Etymology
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lather (n.)

Old English leaþr "foam, soap, washing soda," from Proto-Germanic *lauthran (source also of Old Norse lauðr "washing soap, foam"), from PIE *loutro- (source also of Gaulish lautron, Old Irish loathar "bathing tub," Greek louein "to bathe," Latin lavere "to wash"), which is from root *leue- "to wash" + instrumentative suffix *-tro-.

The modern noun might be a 16c. redevelopment from the verb. Meaning "violent perspiration" (especially of horses) is from 1650s; hence the transferred sense "state of agitation" (such as induces sweating), attested from 1839.

lather (v.)

from a Middle English variant of letheren (v.), from Old English leþran (late West Saxon lyþran) "become covered with (sweat, blood, etc.)," also transitive, from Proto-Germanic *lauthrjan (source also of Old Norse leyðra "to clean, wash;" see lather (n.)). Meaning "to form in froth, produce suds or foam" is from c. 1600. Related: Lathered; lathering.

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Definitions of lather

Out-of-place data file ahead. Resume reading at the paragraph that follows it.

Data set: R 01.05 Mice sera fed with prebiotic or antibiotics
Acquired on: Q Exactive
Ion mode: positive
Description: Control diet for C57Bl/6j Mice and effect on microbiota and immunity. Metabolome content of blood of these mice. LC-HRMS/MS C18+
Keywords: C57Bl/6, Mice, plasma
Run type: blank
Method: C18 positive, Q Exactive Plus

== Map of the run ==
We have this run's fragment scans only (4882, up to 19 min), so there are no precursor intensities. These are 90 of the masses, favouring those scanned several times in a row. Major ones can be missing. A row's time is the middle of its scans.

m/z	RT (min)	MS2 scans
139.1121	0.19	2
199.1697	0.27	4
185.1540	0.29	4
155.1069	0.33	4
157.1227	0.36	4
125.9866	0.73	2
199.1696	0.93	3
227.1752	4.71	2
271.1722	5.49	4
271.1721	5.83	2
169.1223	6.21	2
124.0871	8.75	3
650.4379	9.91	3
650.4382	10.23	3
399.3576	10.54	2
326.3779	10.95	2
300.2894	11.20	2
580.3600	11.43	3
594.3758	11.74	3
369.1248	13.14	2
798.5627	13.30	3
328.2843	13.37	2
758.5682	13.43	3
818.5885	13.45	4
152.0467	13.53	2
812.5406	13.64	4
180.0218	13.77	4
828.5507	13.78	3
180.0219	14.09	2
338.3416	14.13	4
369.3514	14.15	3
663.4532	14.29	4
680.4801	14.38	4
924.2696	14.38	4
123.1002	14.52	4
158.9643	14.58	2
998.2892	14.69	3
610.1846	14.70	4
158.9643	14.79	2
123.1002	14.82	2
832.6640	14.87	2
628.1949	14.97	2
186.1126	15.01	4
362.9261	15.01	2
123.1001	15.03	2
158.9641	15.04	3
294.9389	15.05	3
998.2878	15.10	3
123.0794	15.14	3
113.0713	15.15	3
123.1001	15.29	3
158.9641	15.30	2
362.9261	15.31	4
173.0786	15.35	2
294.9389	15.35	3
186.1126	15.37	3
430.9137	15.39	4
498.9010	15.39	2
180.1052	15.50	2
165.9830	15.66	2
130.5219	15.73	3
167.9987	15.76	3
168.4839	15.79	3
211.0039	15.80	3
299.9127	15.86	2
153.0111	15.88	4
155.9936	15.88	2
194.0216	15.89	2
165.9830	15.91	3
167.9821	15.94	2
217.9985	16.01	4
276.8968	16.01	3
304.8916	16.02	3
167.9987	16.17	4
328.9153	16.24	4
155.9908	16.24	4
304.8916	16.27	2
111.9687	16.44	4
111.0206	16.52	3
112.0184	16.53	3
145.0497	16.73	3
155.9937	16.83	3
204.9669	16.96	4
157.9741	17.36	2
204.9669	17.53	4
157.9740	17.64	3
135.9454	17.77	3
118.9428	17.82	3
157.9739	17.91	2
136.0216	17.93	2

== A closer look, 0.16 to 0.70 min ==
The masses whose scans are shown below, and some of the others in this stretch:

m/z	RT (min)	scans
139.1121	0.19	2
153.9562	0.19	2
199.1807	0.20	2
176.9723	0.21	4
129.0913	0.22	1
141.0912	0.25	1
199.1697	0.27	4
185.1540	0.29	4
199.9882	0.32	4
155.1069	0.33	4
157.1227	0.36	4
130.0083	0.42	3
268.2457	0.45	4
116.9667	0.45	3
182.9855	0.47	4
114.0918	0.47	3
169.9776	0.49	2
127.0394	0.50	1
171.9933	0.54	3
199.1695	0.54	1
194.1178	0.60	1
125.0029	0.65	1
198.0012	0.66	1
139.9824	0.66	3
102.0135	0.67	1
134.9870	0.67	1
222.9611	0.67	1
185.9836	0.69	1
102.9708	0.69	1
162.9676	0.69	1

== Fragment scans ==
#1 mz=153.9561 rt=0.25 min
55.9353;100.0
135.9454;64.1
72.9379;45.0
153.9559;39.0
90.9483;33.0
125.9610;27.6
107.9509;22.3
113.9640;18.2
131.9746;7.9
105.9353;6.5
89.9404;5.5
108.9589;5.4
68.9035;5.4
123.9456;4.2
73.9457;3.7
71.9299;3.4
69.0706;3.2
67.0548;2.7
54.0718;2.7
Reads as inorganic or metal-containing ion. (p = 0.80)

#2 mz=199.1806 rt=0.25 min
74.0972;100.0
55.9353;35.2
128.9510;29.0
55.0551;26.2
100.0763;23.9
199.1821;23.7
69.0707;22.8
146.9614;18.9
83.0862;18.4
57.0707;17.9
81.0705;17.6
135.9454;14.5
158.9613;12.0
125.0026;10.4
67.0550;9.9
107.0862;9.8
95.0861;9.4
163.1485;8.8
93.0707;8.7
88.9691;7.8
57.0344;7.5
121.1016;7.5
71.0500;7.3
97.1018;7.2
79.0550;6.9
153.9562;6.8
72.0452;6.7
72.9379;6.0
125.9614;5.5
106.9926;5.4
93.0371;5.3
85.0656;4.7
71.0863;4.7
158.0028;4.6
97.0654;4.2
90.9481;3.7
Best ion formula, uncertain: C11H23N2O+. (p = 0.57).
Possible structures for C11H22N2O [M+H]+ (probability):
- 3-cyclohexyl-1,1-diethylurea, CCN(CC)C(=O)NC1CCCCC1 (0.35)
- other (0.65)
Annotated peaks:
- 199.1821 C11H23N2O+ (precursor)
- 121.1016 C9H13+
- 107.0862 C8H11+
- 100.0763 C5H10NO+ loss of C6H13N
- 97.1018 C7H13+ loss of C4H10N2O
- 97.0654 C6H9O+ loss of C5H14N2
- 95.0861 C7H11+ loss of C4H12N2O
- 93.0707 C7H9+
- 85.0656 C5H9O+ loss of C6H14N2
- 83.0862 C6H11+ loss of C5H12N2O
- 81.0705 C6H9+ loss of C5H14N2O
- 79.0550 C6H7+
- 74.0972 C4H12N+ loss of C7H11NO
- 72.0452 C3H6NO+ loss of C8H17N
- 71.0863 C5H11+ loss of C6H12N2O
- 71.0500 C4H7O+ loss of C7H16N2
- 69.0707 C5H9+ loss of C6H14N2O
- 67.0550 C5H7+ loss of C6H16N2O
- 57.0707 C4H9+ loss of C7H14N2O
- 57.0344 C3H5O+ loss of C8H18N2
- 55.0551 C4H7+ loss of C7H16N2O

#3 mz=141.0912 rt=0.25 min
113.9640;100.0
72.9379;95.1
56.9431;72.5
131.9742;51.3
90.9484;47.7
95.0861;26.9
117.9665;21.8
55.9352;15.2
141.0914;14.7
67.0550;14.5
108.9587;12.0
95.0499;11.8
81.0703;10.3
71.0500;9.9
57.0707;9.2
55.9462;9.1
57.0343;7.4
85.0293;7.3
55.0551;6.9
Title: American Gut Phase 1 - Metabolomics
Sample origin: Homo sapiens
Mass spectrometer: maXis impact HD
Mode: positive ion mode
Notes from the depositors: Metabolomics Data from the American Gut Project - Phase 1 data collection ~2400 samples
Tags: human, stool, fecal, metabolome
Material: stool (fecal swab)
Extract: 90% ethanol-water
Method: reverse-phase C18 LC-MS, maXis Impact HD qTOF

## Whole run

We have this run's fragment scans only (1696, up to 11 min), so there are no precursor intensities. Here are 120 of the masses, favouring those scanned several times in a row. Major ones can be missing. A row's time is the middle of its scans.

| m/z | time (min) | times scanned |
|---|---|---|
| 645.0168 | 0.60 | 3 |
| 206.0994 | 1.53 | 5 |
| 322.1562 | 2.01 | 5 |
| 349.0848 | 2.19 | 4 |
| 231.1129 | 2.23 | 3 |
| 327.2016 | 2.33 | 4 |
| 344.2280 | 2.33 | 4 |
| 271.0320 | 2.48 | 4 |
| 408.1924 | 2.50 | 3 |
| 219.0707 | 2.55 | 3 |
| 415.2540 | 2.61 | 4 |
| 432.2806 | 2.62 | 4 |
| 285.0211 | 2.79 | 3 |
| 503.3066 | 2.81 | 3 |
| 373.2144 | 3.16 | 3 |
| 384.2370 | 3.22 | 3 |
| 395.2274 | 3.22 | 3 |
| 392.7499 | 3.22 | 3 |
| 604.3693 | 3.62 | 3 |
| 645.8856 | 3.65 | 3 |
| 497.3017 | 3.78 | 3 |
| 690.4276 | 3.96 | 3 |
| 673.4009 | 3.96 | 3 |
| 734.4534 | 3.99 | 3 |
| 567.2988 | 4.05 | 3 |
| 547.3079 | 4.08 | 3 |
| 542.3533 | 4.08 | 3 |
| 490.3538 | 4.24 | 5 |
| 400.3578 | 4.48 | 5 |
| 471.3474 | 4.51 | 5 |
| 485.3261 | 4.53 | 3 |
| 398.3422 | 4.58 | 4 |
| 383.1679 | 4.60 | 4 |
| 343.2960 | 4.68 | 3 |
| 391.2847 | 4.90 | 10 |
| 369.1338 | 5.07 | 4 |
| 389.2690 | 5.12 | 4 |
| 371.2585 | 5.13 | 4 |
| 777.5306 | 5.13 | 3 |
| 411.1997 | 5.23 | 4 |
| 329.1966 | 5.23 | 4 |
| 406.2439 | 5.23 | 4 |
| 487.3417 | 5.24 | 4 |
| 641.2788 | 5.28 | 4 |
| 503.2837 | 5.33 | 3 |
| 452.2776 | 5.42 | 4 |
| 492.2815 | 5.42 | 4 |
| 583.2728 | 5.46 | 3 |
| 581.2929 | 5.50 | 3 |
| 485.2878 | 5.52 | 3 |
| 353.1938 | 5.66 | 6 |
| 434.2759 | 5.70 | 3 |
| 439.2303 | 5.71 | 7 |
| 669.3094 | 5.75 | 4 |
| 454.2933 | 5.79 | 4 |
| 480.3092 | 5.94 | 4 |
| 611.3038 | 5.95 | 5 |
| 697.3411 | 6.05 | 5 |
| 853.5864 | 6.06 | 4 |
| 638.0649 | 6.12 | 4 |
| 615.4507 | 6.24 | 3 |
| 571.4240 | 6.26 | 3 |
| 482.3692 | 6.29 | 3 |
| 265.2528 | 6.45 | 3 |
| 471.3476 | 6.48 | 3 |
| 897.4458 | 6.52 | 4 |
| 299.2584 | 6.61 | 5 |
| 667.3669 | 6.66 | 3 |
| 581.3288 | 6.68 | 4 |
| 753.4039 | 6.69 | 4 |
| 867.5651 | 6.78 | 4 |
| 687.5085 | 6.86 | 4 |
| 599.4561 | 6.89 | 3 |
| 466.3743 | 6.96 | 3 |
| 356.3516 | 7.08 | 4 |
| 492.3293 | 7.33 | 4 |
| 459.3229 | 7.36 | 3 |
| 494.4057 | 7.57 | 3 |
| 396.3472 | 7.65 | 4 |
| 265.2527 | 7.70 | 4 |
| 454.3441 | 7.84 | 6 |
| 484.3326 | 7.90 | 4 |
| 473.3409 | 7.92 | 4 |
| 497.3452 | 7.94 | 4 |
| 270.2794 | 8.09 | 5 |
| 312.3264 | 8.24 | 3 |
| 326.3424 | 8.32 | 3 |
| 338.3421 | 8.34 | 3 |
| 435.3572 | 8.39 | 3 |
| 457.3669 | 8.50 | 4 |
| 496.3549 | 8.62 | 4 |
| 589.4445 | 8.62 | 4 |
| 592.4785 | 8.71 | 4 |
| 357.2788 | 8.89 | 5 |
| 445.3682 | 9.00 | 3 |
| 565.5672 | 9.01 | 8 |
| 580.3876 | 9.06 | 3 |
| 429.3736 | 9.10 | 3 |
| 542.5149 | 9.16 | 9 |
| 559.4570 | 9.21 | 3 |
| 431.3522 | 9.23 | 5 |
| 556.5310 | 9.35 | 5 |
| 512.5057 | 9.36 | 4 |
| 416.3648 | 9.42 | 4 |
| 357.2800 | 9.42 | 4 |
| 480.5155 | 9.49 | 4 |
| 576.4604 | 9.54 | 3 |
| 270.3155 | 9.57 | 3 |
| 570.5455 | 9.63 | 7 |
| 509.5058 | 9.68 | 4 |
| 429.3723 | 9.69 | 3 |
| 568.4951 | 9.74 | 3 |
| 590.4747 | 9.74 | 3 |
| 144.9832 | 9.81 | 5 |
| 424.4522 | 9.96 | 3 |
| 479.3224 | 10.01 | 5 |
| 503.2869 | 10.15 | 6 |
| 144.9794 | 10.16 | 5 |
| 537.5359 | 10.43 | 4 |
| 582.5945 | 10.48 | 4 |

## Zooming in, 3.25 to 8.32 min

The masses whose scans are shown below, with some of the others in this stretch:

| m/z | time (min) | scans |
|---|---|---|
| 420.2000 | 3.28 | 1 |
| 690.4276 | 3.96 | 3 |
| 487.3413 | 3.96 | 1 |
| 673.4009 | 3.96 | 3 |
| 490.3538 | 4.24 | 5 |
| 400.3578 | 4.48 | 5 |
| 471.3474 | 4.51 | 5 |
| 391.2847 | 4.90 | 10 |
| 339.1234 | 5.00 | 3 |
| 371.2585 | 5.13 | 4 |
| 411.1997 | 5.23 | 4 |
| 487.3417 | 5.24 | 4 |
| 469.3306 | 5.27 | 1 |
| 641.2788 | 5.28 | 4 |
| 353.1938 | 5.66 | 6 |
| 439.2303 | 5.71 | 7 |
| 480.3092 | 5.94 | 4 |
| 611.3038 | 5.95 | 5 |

1
lather (v.)
beat severely with a whip or rod;
Synonyms: flog / welt / whip / lash / slash / strap / trounce
lather (v.)
form a lather;
The shaving cream lathered
lather (v.)
exude sweat or lather;
this unfit horse lathers easily
lather (v.)
rub soap all over, usually with the purpose of cleaning;
Synonyms: soap
2
lather (n.)
the froth produced by soaps or detergents;
Synonyms: soapsuds / suds
lather (n.)
agitation resulting from active worry;
Synonyms: fret / stew / sweat / swither
lather (n.)
a workman who puts up laths;
lather (n.)
the foam resulting from excessive sweating (as on a horse);
From wordnet.princeton.edu